BAN's World GazetteerCalifornia
Ampaire, a leader in electric aviation, has won a $150,000 Phase 1 award from NASA under its Small Business Innovative Research (SBIR) programme. The award is for the High Efficiency Powertrain for Hybrid Aircraft (HEPHA) project.
The Phase 1 award will fund sizing, architecture and other analytical studies over six months as a prelude to a potential Phase 2 award that would fund the system's installation and testing on Ampaire's Cessna Skymaster testbed aircraft, the ARPA-E Bird. This aircraft has also been used for previous research by the Department of Energy's ARPA-E advanced programmes unit. It will play a role in a $9 million ARPA-E SCALEUP award to mature individual systems that will eventually be certified on Ampaire's nine passenger, hybrid-electric Eco Caravan.
“These wins from NASA and the DOE recognise Ampaire's leadership in electrified aviation. They also recognise the near term potential to field hybrid-electric aircraft that will revolutionise aviation by lowering emissions and the cost of travel,” says CEO Kevin Noertker. He cited a series of recent Ampaire accomplishments: the first flight of the world's largest hybrid-electric plane, the nine passenger Eco Caravan on 18 November, 2022; a global MRO support agreement with Air France Industries KLM Engineering & Maintenance; and an order for 50 Eco Caravan aircraft from lessor and financier Monte.
Under the new NASA SBIR programme, the ARPA-E Bird would be equipped with a hybrid propulsion drivetrain in the nose and an electric drive system in the rear for a multi-mode hybrid system. Ultimately, the system could be certified for light aircraft or used as part of larger power systems on regional aircraft and even transport category single-aisle jets.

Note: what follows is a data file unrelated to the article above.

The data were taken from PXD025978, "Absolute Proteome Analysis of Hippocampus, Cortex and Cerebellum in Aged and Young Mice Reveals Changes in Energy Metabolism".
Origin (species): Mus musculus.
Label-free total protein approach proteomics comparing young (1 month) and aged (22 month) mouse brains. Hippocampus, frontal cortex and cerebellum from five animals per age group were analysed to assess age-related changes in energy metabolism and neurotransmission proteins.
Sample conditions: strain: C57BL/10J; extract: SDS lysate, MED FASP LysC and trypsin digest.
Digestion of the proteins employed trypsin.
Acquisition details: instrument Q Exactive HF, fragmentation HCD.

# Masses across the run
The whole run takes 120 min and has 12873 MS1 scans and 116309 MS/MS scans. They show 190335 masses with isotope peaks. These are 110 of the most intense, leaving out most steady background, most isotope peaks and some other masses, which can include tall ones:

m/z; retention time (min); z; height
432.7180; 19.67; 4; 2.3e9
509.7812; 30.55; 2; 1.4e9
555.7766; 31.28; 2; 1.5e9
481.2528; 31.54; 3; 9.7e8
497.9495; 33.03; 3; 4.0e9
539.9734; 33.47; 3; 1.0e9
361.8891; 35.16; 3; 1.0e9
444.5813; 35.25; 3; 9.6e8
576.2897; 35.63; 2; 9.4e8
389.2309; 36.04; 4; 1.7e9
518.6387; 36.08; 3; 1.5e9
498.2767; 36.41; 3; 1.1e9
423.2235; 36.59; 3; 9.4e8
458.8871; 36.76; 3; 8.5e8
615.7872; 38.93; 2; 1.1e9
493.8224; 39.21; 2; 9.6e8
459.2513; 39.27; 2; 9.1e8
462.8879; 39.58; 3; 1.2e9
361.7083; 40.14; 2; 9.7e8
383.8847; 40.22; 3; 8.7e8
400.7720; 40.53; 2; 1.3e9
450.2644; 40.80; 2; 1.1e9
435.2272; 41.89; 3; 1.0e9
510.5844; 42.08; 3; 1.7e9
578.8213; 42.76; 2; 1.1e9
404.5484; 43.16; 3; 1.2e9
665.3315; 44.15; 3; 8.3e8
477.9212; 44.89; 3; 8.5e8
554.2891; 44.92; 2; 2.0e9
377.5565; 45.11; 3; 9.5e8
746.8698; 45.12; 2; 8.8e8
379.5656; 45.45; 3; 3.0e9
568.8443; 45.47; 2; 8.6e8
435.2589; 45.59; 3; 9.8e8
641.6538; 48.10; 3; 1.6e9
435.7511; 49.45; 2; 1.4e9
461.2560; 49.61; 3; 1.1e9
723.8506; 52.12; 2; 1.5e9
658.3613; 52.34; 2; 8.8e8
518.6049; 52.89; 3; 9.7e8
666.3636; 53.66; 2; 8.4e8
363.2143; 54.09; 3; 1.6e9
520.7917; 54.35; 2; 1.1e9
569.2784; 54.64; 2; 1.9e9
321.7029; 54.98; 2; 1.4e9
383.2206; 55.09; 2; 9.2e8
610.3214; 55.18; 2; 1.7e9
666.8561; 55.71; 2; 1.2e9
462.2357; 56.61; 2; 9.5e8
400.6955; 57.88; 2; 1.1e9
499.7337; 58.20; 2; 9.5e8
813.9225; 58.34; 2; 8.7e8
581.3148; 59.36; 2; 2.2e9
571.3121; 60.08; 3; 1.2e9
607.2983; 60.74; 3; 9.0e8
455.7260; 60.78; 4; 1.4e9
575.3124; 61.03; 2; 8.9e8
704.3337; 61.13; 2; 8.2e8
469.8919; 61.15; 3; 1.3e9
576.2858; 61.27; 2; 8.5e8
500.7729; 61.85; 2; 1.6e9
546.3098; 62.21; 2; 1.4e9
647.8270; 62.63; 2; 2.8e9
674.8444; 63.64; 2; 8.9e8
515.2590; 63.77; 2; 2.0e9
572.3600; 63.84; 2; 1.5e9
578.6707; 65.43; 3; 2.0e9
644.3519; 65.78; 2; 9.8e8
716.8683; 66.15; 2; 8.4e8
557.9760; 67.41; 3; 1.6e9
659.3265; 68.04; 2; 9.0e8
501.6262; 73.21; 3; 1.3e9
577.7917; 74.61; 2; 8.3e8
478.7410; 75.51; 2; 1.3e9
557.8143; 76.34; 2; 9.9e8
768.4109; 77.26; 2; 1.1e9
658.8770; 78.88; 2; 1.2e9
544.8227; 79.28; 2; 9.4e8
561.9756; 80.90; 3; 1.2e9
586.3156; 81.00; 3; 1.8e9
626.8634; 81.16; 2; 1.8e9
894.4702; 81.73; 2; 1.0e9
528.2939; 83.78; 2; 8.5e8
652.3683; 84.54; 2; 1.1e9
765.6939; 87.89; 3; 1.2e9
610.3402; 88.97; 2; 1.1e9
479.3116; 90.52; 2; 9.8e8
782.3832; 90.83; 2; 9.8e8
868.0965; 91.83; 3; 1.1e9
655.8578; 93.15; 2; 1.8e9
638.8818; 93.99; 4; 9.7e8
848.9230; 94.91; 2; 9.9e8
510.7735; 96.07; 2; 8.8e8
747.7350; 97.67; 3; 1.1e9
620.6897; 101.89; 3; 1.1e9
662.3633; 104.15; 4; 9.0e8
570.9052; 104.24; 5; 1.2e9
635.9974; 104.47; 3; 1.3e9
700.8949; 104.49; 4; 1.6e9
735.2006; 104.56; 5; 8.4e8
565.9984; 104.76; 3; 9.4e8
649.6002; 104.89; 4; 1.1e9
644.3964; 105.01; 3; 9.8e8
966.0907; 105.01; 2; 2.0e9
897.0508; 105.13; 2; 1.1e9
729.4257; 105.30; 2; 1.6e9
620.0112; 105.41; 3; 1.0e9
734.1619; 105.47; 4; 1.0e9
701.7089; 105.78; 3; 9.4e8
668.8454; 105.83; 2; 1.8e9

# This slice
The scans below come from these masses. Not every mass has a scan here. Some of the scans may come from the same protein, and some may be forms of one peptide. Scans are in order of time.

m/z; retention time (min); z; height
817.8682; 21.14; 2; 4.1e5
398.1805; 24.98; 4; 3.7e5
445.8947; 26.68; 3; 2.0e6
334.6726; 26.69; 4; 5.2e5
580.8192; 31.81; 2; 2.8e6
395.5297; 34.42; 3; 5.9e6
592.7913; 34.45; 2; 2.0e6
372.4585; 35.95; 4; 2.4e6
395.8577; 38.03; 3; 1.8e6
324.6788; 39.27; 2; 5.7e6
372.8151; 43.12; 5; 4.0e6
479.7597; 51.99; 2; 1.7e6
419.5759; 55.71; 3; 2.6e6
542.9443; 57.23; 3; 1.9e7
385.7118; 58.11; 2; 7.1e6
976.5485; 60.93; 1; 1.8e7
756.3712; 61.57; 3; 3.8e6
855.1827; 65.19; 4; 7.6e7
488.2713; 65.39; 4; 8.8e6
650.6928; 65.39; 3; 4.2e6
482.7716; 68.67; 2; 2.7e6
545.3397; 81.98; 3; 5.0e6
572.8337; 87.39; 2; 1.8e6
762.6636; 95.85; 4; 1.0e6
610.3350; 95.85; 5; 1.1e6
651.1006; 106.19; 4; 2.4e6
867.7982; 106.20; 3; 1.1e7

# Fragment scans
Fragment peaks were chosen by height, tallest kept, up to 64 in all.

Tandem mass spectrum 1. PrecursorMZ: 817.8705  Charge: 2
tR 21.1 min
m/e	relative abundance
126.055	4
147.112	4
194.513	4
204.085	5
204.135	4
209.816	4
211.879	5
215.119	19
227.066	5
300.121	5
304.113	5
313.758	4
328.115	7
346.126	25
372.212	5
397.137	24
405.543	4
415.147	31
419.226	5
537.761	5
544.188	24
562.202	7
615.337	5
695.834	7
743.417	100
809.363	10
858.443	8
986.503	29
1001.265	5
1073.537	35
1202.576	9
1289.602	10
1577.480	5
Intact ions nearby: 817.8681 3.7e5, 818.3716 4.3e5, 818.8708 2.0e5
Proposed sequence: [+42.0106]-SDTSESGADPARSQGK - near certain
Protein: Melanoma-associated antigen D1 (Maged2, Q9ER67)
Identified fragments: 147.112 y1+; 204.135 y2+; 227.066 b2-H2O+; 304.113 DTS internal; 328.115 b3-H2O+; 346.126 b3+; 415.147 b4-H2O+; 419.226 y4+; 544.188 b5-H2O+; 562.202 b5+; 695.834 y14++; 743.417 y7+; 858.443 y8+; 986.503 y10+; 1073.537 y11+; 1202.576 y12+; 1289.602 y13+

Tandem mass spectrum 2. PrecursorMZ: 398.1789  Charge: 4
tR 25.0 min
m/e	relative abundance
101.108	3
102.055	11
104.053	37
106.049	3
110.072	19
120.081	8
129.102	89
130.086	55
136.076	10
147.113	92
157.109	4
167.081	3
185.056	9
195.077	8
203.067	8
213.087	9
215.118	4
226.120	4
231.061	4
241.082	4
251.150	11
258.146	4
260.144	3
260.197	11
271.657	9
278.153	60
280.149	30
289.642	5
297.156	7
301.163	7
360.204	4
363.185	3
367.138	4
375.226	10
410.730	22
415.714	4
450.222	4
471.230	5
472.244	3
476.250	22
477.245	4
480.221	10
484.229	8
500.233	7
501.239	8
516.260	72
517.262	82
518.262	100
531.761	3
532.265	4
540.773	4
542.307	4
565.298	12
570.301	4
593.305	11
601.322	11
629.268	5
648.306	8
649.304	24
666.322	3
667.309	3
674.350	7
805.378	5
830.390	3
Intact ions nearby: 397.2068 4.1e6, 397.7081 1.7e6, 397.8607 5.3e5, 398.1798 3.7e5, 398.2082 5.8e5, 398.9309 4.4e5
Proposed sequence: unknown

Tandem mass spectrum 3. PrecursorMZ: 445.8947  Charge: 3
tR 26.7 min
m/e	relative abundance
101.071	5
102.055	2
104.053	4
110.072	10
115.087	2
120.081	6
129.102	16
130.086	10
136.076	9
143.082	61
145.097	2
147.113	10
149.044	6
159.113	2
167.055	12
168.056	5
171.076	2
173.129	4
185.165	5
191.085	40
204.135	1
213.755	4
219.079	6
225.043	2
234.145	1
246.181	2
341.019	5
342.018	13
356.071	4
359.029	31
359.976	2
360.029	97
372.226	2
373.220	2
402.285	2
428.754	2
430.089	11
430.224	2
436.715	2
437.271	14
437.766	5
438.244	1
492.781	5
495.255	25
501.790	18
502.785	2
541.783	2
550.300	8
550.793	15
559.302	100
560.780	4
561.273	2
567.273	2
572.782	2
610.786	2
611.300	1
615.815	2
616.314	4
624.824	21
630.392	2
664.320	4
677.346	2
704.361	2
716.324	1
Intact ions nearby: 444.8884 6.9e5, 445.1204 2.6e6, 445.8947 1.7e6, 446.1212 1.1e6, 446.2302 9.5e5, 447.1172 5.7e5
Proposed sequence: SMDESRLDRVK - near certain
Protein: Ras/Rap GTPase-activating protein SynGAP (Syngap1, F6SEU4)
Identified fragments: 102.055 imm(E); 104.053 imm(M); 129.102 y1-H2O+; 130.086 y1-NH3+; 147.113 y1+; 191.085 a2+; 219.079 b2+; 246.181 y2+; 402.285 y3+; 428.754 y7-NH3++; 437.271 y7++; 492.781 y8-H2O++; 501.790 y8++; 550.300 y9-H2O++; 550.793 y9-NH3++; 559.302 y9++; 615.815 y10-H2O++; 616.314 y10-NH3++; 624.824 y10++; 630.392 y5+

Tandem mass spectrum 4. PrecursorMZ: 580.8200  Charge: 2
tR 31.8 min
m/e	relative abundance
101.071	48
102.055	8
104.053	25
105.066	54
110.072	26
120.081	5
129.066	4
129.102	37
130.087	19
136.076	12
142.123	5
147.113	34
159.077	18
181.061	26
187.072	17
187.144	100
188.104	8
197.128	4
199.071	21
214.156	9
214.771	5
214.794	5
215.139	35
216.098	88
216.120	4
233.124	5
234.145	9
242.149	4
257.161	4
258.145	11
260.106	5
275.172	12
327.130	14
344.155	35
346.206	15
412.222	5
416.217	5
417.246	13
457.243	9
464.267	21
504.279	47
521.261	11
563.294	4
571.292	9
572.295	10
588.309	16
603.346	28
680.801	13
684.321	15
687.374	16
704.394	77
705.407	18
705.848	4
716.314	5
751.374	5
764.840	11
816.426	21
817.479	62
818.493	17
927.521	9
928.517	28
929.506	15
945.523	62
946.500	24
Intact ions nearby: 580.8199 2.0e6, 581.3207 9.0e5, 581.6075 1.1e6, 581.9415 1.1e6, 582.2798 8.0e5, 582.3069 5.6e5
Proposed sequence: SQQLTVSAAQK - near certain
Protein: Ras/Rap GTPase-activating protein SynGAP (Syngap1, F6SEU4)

The new AMP Drive AMP-H270 powertrain is a 270 kW system that has about half the power output of the AMP-H570 system that powers the Eco Caravan. The new drive system combines an ultra-efficient DHK180A4 compression ignition engine from Wisconsin-based DeltaHawk Engines with an integrated electrical drive designed by Ampaire. The DeltaHawk engine runs on Jet-A and compatible sustainable aviation fuels. The Ampaire solution for the testbed aircraft provides a 45 per cent cruise efficiency gain over the conventional combustion engines it replaces and double the efficiency of comparable gas turbines.
The NASA SBIR programme will aid Ampaire in continuing to develop intellectual property on new hybrid configurations. It also positions the company's AMP Drive technology to participate in future development programmes such as NASA's SUSAN programme, the Subsonic Single Aft Engine Aircraft, and Ampaire's commercial transport class product roadmap. The proposed commercial transport size aircraft for the SUSAN programme would rely on a combustion powerplant in the tail with distributed electric propulsion along the wings.